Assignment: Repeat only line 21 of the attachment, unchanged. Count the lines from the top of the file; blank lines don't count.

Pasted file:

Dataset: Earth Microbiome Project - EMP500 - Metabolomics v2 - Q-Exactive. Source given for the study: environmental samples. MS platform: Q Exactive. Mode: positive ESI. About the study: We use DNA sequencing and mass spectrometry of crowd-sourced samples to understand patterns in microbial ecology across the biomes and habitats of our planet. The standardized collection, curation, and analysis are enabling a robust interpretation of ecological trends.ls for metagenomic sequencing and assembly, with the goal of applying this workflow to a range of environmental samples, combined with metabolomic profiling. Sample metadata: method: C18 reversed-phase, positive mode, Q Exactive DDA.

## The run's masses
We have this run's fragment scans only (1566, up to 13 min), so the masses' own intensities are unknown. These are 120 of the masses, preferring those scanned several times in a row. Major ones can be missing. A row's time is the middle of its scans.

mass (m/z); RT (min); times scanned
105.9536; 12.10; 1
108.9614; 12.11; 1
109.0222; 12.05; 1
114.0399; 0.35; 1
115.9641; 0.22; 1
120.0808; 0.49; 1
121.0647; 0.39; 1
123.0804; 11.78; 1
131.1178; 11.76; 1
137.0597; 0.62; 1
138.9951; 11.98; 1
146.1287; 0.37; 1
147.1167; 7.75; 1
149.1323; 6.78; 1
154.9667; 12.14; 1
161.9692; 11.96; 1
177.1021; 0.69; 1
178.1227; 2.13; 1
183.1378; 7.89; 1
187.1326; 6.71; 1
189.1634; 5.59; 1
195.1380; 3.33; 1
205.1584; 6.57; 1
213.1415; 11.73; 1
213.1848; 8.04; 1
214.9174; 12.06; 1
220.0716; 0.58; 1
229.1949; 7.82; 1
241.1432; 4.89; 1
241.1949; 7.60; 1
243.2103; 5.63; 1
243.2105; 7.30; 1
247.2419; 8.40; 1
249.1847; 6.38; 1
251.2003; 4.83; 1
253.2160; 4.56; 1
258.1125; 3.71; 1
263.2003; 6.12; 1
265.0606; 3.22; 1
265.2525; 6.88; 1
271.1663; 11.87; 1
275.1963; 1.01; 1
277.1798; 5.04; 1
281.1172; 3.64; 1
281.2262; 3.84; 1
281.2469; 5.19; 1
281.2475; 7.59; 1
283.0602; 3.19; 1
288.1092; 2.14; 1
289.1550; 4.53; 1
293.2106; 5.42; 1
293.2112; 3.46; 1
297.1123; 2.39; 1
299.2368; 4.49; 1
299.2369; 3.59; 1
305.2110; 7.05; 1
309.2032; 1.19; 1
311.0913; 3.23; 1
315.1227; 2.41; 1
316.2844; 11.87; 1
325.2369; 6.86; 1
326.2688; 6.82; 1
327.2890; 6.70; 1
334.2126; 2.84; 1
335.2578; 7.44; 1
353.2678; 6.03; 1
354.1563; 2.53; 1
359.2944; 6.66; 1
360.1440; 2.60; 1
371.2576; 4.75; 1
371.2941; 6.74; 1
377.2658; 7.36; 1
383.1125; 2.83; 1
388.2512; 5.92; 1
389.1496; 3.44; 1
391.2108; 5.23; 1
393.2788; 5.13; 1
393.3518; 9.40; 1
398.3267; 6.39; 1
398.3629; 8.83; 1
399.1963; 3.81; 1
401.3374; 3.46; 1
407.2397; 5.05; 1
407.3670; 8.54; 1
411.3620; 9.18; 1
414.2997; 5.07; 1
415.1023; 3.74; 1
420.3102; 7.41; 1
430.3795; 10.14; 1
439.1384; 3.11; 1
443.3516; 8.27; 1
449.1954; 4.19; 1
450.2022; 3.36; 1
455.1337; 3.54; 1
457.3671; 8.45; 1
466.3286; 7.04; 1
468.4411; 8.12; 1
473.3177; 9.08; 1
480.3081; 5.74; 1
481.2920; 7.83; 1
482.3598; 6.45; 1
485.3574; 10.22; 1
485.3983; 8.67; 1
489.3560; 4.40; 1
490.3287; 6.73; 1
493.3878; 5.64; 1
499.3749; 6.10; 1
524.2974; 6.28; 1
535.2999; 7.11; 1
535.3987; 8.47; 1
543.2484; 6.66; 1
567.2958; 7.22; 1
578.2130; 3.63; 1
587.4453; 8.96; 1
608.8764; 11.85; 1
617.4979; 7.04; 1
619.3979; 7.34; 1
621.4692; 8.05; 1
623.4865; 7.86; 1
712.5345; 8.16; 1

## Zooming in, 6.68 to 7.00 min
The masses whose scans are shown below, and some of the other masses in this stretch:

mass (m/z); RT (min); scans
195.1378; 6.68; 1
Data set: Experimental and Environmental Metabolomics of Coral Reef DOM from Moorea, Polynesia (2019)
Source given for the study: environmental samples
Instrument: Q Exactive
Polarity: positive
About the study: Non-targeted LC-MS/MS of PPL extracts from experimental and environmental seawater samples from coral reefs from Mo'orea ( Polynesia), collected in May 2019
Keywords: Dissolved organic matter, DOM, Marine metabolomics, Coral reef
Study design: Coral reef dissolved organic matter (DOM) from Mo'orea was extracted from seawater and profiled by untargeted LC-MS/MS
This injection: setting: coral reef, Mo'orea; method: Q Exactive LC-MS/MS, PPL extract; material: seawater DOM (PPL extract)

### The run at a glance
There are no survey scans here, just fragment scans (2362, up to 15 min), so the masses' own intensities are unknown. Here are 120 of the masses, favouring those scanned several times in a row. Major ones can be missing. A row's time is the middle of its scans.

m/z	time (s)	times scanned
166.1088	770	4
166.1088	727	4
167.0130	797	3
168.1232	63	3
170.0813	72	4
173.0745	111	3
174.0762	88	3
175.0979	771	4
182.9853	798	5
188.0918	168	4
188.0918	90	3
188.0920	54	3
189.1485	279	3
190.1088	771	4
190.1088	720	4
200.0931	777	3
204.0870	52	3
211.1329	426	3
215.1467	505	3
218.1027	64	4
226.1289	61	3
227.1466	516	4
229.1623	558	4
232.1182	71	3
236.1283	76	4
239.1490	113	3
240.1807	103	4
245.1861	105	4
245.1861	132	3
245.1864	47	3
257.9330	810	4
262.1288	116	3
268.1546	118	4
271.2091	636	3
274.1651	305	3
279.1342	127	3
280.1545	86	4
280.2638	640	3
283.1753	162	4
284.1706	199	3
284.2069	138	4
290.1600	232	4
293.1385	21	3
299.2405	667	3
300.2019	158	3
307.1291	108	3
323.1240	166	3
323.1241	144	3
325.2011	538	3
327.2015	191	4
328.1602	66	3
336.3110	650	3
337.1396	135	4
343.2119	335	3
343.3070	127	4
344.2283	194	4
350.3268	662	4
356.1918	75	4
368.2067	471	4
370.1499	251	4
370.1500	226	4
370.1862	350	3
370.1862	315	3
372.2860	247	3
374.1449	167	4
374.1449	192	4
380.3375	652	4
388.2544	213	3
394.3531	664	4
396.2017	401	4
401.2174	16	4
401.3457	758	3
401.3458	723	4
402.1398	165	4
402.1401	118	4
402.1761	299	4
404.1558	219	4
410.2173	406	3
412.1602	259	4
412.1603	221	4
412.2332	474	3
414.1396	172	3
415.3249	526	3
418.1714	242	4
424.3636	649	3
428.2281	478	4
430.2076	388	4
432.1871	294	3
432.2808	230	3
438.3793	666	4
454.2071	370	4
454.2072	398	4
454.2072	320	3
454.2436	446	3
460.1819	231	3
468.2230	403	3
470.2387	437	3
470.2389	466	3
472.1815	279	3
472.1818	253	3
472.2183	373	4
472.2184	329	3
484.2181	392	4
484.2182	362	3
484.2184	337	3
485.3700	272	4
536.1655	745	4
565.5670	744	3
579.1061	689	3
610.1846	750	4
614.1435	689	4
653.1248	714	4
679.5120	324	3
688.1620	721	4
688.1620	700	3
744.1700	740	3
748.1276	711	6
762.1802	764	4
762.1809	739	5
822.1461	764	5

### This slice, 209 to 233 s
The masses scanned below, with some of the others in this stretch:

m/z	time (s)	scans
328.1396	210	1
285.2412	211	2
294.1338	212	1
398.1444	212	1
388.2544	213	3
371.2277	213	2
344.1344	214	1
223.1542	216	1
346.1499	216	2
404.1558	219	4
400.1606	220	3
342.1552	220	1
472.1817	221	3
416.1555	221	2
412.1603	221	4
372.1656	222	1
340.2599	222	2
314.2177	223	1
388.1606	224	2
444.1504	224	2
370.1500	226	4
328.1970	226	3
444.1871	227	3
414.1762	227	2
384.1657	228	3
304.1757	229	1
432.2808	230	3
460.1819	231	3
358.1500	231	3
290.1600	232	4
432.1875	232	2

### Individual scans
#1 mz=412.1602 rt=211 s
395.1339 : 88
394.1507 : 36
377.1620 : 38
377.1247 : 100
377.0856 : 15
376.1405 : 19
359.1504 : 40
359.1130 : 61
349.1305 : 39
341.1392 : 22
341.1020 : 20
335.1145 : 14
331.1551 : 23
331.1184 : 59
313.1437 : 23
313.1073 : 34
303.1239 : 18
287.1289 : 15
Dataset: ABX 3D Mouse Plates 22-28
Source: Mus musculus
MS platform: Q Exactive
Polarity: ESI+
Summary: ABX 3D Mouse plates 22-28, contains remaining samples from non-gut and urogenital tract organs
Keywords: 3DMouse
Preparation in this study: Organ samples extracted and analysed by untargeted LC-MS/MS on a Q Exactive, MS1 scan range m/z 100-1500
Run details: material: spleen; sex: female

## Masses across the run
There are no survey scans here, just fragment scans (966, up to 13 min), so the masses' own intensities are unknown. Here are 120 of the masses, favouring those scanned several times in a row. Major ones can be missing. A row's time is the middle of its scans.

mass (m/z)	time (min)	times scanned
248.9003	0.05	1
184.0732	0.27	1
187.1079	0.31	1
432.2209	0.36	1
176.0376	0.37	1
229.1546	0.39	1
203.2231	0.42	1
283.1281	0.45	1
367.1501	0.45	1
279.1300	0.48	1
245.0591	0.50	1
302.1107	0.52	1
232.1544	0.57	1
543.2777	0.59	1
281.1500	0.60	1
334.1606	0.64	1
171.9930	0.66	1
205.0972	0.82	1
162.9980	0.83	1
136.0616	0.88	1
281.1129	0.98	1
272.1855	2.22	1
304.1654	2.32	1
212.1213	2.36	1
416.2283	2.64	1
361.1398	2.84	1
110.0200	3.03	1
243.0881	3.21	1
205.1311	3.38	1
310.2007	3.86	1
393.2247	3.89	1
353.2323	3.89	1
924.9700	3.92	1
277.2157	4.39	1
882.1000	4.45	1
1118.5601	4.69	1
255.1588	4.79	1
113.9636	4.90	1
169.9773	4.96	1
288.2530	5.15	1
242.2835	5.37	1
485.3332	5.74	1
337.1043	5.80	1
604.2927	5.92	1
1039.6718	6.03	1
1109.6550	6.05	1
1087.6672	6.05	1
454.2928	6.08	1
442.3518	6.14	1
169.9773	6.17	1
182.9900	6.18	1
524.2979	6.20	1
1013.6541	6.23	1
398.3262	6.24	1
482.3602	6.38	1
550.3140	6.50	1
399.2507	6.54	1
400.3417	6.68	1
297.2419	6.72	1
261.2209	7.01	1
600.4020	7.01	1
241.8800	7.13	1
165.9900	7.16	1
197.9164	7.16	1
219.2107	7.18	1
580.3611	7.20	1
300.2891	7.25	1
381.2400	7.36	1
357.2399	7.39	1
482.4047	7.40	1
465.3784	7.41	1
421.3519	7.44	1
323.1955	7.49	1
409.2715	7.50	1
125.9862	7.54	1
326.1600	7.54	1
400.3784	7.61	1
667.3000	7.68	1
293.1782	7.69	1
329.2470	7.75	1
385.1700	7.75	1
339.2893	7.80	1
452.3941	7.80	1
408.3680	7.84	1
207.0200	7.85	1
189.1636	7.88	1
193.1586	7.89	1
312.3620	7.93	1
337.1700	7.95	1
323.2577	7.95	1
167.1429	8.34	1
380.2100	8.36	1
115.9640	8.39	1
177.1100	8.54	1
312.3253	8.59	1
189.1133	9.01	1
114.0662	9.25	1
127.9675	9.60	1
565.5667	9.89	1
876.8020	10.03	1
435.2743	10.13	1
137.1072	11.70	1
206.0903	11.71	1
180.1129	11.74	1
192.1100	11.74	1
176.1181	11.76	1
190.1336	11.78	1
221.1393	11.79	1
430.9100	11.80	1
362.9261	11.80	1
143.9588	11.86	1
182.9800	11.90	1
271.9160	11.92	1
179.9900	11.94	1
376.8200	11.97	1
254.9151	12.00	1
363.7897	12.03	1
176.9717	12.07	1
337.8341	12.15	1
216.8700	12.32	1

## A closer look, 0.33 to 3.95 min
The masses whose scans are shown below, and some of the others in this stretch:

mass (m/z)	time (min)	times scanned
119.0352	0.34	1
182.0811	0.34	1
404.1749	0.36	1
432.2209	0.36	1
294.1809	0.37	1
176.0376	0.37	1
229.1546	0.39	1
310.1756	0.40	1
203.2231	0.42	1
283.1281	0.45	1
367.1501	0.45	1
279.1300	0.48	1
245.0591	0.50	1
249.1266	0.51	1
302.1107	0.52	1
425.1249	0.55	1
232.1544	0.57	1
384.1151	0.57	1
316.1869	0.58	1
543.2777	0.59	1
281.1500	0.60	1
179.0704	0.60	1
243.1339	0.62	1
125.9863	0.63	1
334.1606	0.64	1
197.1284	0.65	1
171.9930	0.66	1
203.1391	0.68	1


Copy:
177.1021; 0.69; 1